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On This Day…November 12th.

A really nice photo of a SBD-5 Dauntless flying over the USS Washington (with the USS Lexington in the beckground) heading toward the Gilbert Islands, 12 Nov 1943.

In this photo, members of an RAF technical intelligence team are seen climbing over a Dornier 217 that crash landed on October 12, 1941 near Rye in South East England. The Dornier crew had fallen victim to a regular mistake with pilots in the war, confusing the Bristol Channel (between Wales and Cornwall) for the English Channel (between England and France). Running out of fuel the pilot crash landed in what he thought was inland Northern France. The aircraft was dismantled and transported to the RAF at Farnborough, where it underwent detailed examination and testing.

A superb photo of a Universal Carrier (of 52nd Reconnaissance Regiment) literally flying down a hill , 12 November 1942 at ‘Battle School’ in Scotland.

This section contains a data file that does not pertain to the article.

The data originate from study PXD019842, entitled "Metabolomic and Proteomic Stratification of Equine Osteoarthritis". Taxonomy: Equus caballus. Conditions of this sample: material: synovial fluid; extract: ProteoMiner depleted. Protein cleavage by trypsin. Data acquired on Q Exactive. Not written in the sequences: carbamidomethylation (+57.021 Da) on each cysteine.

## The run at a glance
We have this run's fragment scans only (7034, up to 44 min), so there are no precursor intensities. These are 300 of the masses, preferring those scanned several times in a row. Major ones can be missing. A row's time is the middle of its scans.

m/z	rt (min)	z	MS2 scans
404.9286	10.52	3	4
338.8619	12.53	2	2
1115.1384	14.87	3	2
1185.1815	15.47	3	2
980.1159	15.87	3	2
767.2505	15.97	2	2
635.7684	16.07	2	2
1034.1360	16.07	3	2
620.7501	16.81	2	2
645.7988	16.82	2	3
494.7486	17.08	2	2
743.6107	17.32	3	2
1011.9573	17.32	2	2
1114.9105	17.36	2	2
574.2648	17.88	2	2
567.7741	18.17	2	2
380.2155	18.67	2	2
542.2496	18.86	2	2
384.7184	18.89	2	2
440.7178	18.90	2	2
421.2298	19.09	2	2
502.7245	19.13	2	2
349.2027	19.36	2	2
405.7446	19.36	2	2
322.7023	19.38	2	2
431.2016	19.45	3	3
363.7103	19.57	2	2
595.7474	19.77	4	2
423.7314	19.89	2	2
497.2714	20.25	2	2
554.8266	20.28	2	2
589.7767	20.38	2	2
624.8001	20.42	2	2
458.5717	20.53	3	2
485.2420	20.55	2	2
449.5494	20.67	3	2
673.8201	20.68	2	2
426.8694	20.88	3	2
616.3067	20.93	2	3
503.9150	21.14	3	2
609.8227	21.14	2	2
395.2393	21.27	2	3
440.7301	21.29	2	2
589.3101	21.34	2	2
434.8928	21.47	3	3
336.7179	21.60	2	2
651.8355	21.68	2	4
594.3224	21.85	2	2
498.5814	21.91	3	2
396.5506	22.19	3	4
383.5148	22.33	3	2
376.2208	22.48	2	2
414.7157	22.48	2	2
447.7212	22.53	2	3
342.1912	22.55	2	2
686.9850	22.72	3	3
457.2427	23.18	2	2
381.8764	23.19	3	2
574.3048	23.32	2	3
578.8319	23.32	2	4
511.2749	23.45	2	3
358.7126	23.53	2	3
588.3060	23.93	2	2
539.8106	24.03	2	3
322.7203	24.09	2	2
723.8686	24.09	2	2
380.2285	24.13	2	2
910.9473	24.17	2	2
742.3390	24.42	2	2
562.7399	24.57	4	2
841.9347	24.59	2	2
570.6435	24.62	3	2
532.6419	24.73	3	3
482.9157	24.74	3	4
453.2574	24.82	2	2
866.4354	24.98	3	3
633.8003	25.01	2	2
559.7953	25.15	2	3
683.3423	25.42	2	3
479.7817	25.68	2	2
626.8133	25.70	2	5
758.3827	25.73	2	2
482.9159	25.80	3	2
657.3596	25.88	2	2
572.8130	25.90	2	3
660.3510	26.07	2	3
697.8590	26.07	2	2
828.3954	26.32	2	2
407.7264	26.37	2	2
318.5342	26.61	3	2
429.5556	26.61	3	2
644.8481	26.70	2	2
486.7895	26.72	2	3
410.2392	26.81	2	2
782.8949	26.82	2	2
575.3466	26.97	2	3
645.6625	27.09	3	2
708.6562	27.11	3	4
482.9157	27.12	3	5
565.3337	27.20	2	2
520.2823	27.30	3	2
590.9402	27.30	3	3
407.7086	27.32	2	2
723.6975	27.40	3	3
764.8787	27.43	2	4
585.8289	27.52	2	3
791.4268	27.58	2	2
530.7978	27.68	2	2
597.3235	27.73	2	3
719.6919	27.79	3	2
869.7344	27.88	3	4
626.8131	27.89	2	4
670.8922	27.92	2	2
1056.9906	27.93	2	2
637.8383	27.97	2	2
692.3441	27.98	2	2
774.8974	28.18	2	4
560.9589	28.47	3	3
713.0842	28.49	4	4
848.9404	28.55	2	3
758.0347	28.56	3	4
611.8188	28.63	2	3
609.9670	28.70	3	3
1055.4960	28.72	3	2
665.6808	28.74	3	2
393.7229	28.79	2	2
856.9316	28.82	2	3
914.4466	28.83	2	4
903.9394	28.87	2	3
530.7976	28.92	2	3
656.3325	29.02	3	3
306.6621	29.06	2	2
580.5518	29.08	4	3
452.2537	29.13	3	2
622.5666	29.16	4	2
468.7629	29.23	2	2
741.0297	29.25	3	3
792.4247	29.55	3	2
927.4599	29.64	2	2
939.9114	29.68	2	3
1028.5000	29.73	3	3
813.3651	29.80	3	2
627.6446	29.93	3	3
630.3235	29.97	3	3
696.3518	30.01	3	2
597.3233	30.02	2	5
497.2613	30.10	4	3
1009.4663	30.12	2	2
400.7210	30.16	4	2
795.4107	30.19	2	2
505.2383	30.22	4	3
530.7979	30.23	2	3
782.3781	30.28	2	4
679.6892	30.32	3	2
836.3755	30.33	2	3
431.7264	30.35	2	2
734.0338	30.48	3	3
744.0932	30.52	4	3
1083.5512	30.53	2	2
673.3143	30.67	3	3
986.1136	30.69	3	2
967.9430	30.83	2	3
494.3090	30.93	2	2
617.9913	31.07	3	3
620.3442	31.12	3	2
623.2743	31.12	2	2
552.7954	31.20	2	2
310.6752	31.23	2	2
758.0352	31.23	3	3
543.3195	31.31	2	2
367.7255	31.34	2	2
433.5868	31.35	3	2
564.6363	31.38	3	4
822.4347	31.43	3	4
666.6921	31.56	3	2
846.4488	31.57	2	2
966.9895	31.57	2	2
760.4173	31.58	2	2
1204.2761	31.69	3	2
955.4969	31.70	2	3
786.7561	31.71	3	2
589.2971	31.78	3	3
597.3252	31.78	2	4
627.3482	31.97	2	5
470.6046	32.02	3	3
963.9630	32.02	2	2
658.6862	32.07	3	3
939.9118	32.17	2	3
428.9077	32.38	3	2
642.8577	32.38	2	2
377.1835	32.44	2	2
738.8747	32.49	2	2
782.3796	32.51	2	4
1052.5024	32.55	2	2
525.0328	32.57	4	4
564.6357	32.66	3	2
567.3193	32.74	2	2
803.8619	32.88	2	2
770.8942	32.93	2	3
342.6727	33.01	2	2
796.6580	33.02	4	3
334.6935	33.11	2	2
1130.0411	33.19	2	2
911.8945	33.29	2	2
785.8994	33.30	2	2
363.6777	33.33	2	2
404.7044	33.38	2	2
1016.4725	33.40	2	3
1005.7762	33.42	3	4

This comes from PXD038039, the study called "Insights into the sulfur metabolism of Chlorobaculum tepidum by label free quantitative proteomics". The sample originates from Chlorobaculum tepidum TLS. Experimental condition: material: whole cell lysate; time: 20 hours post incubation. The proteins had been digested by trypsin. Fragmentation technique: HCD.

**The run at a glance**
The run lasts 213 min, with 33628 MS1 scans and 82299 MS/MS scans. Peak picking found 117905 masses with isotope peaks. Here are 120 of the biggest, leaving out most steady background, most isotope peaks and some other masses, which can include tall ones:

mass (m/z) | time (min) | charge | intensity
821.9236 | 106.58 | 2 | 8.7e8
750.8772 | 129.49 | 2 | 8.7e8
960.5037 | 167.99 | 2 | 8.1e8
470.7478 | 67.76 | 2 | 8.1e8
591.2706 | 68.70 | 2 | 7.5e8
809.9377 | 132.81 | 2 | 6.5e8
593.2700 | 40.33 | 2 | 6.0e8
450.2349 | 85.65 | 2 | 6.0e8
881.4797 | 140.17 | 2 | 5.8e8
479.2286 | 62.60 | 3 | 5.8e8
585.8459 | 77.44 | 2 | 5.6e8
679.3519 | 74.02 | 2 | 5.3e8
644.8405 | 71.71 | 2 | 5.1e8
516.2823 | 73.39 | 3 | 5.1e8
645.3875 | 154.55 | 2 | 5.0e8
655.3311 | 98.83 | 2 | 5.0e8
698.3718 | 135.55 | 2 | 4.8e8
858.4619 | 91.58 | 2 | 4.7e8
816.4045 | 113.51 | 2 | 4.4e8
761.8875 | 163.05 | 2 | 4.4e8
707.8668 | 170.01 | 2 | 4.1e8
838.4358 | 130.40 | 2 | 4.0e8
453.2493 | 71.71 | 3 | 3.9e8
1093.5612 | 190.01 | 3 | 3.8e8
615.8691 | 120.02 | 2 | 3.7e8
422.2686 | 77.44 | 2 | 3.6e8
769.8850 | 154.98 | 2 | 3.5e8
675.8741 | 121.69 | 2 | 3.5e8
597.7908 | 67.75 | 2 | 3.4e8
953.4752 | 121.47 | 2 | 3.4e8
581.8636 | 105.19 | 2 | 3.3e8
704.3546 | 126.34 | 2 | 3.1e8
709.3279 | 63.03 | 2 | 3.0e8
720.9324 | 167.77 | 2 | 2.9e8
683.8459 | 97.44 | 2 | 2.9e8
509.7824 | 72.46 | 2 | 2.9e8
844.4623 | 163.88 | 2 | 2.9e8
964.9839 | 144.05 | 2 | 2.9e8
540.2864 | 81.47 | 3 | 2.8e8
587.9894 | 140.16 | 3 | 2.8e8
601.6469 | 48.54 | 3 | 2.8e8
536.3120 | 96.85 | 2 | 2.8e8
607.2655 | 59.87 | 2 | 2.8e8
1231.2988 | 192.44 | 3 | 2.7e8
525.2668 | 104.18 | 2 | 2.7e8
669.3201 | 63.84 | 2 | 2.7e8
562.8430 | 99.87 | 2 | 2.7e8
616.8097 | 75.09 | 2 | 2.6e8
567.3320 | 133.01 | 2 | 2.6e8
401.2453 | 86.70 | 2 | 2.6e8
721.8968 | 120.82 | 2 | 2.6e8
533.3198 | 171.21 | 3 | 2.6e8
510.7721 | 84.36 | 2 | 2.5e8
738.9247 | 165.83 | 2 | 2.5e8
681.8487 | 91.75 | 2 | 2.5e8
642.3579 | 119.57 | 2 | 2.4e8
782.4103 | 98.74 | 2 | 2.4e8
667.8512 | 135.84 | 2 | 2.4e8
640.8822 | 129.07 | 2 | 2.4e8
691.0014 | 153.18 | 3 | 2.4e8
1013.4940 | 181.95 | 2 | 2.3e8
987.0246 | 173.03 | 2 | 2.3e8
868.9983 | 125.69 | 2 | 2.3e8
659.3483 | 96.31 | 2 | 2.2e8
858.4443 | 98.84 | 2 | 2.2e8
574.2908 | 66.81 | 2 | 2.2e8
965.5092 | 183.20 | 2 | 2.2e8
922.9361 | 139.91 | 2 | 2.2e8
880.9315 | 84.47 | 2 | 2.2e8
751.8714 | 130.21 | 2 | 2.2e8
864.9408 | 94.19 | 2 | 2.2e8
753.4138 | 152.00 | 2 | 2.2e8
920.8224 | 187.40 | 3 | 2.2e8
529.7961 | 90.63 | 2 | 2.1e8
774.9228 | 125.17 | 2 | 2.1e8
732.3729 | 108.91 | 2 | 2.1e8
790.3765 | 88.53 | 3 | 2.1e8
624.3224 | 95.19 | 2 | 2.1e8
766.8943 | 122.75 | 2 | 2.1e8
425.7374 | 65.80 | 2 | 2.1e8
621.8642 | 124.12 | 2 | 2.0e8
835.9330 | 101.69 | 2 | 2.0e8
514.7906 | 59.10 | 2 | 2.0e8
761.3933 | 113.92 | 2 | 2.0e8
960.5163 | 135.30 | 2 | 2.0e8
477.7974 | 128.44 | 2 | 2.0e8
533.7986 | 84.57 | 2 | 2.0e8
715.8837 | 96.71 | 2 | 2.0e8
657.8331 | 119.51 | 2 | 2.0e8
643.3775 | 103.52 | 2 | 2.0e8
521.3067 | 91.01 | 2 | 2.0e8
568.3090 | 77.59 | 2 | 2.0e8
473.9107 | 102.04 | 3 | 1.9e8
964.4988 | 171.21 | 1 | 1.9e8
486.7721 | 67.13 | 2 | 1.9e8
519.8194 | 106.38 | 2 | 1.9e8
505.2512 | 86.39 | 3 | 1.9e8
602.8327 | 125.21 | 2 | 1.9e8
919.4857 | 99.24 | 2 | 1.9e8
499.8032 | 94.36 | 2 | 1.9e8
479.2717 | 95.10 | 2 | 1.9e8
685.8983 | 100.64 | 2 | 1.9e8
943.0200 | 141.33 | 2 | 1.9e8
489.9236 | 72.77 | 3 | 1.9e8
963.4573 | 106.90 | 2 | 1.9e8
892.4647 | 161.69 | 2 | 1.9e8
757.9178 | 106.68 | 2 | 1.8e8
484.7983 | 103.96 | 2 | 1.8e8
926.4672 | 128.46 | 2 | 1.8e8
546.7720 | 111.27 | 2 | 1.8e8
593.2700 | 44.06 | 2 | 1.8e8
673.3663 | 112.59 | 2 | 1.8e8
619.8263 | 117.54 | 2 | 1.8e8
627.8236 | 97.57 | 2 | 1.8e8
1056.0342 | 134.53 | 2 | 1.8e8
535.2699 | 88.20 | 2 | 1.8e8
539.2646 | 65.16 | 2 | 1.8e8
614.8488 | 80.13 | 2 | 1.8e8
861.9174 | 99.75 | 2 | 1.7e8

On 12th November, 1944, thirty two RAF and RAAF Lancaster bombers left England for Norway flying at at low level to attack the Tirpitz. This photo reconnaissance shot shows the last moments of the destroyer in the the fjord at Tromso. Operation ‘Catechism’ was the ninth attempt by the RAF to sink the German battleship Tirpitz and the twenty-fifth by British forces in general.


7 responses to On This Day…November 12th.

  1. Really enjoying your On This Day post David. Thank you.

    Here is a story on BBC radio about another German aircraft to land in England during the war.

    Things We Forgot to Remember – Series 8, The Junkers of Woodbridge Airfield, Episode 4 – @bbcradio4 http://www.bbc.co.uk/programmes/b01jwk7k

  2. Great stuff David. Been away for a few days and really need to catch up.

  3. Thanks, James. Glad to hear they are letting you out for a bit these days…

  4. Very sly of you Brits to insert that extra channel up there to confuse the Germans! Subterfuge played such a huge role in the war (I loved Bodyguard of Lies…)!

  5. The sad thing is that it confused as many allied pilots as it did Germans, Greg.

  6. Haha. “Excuse em moi – j’ai écrasé mon avion”…”umm…”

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